Apparently, one GP in market with a fund is offering a unique term: LPs can choose to commit under a structure in which the GP will use a subscription line of credit to delay calling capital. Or the LP can commit outside the commitment credit facility. Each of the options comes with a different fee/carry arrangement.
I’m not entirely clear how that would work, but it does highlight the idea that LPs are paying a lot more attention to the use of subscription lines of credit than ever before.
Sources have told me LPs are asking about use of such credit lines up front when they are considering backing a fund. They’re trying to bake into fund contracts how long commitments will stay in the credit lines and exactly how they will be used.
One GP recently said they did a hypothetical calculation on keeping a credit line open for a year (so not calling capital for a year), which boosted returns by 500 basis points. “We were shocked by the results,” the GP said, explaining that they have been encouraged by some of their LPs to make more use of subscription lines of credit.
“We’ve had bankers come to us pitching lines of up to four years,” the GP said.
Benchmarking: The use of such credit lines has made benchmarking increasingly tougher because it has not yet become standard for GPs to disclose levered and unlevered returns. If they are asked, firms will disclose returns without factoring in the use of credit lines, but right now it’s hard to parse that for benchmarking purposes.
“It’s definitely skewing the numbers, and when it gets baked into a [benchmarking] chart, it makes those useless,” the GP said. “It’s a huge difference and the industry will have to grapple with how to deal with it … maybe go back to gross IRRs and TVPIs and forget net IRR because it’s too variant right now.”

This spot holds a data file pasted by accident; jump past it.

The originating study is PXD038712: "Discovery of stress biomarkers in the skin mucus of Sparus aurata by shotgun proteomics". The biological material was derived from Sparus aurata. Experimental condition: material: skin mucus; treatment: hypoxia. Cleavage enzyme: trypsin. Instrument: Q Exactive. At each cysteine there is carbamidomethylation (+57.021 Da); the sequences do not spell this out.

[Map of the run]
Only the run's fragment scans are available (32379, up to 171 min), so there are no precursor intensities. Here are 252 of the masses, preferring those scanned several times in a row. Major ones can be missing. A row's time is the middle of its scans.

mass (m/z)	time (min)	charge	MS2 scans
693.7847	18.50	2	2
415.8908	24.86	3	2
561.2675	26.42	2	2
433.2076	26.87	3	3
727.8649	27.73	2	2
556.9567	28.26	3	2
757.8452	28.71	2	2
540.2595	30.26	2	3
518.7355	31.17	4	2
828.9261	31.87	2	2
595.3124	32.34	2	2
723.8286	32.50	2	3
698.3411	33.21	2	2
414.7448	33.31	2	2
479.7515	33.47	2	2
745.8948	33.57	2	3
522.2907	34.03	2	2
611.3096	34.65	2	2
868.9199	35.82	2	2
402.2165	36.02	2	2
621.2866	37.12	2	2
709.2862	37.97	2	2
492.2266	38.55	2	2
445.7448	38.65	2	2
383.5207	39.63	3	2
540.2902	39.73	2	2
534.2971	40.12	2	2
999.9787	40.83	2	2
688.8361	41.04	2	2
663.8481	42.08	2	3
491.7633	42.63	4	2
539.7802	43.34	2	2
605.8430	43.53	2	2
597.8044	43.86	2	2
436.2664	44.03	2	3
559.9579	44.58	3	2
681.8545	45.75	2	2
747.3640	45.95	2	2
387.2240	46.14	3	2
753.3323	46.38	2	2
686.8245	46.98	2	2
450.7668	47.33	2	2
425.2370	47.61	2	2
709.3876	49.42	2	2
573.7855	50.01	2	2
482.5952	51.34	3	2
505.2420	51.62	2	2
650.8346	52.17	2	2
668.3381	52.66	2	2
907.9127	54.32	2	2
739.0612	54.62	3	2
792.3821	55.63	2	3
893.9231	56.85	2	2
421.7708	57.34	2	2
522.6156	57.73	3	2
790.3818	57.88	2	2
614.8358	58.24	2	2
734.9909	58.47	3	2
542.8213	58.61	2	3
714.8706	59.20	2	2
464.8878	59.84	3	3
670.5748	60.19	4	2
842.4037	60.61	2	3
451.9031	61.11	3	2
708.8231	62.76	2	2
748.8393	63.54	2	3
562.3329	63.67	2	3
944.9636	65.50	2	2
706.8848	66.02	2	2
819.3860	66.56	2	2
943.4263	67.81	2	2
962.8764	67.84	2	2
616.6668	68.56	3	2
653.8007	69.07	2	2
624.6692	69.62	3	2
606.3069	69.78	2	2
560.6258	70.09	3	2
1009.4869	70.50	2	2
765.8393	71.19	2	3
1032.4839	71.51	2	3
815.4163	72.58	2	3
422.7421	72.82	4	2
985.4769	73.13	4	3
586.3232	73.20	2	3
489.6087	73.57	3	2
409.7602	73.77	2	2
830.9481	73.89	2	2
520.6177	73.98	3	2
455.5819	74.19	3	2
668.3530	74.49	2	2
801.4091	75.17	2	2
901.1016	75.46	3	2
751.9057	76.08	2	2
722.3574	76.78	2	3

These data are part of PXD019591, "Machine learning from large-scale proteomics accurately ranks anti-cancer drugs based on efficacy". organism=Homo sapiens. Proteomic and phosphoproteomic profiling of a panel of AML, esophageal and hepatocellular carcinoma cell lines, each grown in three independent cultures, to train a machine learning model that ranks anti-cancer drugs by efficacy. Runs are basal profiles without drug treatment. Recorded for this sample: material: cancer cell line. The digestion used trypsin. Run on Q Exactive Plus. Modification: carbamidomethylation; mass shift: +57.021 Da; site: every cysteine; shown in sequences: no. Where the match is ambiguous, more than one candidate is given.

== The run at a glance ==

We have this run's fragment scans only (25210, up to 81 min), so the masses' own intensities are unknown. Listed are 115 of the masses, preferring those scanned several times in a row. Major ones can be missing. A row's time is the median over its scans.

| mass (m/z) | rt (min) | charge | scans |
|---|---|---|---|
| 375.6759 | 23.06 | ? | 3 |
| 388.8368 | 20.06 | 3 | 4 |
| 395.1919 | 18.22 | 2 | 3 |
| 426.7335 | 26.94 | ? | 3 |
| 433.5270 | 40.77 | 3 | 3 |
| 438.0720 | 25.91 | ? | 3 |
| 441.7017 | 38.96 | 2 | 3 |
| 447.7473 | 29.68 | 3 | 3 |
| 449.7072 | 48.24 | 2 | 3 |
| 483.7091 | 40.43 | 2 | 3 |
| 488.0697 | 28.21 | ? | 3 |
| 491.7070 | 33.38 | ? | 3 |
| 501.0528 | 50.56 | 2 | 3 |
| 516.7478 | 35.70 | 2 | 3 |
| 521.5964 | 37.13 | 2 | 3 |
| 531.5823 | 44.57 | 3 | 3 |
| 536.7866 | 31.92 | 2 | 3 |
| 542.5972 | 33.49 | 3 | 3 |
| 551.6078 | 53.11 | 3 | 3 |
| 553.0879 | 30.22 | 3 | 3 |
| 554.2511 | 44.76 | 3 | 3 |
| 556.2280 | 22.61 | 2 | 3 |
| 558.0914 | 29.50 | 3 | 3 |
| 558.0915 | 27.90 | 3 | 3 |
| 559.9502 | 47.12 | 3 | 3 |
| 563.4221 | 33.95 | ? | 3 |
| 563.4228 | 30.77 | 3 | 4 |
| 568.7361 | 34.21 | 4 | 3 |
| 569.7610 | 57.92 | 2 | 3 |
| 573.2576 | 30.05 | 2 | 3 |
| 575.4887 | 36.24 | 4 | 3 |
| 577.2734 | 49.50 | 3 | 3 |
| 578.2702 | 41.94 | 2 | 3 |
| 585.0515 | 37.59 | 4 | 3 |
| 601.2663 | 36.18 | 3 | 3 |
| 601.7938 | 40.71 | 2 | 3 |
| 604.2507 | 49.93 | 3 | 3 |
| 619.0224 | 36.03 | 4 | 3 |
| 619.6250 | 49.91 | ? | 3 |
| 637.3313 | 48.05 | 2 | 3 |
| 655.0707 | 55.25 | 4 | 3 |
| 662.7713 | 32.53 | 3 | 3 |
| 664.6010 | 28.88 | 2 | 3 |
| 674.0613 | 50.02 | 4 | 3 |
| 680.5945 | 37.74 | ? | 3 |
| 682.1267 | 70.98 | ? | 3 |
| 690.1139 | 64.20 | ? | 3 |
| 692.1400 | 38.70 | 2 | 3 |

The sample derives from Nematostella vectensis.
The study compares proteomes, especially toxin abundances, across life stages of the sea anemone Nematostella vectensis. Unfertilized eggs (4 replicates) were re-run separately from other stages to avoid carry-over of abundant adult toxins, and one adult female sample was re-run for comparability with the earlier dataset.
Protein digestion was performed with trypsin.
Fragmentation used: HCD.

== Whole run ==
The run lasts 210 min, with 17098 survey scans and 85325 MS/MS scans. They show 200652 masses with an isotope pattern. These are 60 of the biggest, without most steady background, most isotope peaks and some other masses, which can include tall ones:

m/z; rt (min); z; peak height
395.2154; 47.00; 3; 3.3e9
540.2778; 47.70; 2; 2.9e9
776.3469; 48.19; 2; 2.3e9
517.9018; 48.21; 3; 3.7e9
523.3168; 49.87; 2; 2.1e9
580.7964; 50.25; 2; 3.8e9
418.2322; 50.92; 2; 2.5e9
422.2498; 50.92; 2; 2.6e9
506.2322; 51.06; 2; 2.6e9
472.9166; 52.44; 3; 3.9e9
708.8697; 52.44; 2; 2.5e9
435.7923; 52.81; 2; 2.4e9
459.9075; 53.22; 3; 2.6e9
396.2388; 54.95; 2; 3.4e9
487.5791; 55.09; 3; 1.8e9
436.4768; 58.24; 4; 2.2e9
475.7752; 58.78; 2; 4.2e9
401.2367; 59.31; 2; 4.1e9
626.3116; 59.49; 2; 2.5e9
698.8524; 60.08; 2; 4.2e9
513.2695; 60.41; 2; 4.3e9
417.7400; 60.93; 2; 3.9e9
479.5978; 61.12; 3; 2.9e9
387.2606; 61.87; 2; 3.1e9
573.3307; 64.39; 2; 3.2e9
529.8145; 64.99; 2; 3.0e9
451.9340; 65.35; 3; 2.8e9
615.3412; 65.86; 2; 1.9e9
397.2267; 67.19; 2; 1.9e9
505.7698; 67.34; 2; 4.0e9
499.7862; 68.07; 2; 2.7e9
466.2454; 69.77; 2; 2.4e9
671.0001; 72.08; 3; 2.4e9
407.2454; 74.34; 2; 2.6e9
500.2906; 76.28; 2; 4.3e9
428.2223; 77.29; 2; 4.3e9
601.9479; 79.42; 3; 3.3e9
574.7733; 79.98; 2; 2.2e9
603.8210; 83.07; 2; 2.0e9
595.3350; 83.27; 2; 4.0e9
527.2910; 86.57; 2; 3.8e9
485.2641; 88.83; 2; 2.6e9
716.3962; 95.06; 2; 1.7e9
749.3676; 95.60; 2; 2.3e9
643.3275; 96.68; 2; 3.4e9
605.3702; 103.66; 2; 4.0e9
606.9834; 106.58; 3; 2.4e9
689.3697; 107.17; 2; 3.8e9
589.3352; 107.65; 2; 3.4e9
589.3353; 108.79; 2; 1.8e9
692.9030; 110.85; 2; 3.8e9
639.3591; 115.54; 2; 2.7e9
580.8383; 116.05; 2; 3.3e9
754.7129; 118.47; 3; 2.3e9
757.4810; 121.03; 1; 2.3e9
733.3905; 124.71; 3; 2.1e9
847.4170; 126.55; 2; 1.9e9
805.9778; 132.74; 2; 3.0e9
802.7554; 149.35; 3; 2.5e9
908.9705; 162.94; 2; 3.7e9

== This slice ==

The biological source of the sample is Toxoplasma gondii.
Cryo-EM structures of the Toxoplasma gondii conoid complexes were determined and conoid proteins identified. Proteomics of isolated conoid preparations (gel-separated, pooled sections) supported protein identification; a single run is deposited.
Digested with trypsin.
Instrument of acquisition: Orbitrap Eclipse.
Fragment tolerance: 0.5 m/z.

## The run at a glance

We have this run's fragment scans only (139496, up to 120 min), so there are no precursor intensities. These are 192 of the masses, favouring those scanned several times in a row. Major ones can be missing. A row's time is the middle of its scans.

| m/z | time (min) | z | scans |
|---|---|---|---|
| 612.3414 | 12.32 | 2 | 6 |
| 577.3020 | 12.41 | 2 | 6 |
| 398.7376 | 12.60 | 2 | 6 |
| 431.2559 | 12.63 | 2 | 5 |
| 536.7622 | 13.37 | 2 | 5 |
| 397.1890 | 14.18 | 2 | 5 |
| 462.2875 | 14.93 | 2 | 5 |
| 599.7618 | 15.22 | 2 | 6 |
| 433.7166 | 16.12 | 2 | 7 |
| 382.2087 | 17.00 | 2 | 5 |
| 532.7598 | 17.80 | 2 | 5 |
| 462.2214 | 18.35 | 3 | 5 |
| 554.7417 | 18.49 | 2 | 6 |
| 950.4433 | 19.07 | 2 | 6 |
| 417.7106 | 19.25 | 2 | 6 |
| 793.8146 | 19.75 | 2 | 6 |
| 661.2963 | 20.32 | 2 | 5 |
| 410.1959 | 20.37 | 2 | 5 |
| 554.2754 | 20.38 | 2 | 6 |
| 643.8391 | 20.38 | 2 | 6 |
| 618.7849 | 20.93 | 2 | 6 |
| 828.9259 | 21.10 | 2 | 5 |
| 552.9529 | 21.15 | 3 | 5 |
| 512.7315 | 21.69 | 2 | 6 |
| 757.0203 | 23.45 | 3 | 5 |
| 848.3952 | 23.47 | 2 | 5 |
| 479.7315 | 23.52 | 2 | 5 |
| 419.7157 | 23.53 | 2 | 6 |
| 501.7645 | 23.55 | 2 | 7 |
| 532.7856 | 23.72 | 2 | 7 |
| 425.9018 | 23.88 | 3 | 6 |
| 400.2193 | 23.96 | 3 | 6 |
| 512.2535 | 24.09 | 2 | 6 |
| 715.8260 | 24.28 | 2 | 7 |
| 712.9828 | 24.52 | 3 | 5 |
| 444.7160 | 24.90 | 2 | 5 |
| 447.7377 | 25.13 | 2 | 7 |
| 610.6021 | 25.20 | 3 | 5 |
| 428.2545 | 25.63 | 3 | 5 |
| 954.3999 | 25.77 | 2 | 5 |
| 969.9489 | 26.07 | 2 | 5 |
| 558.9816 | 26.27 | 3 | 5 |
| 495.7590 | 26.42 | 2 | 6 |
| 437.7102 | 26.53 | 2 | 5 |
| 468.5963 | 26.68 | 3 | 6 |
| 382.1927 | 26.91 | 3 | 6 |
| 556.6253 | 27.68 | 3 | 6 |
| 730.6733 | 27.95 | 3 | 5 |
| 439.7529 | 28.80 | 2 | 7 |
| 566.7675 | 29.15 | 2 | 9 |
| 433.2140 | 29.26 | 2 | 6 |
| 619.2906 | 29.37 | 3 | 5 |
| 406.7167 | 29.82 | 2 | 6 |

While GPs are leading the charge on the widespread use of subscription lines of credit, some LPs also push their GPs to use the lines (usually the ones who get bonuses based on IRR). “I had a big state pension prospect lecturing me that ‘you have to do this, you should do this, you’re irresponsible if you don’t.’ Some GPs feel caught in the middle on this.”
One thing no one seems to have seen yet is a clawback on a subscription line of credit.
This would occur because a GP achieves an 8 percent preferred return based on boosted performance from the credit facility, which falls back once the actual, real capital gets collected from the LP.
The industry standard 8 percent preferred return, by the way, also seems to have been rendered almost useless by widespread use of sub lines, Andrea Auerbach, global head of private equity research at Cambridge Associates, said during a recent talk in New York.
“The whole point is, ‘hey, you need to be able to return to me that 8 percent; we’re all in this together.’ That commitment facility obliterates the purpose of that,” Auerbach said. The question is, “how to get back to that stronger sense of alignment?”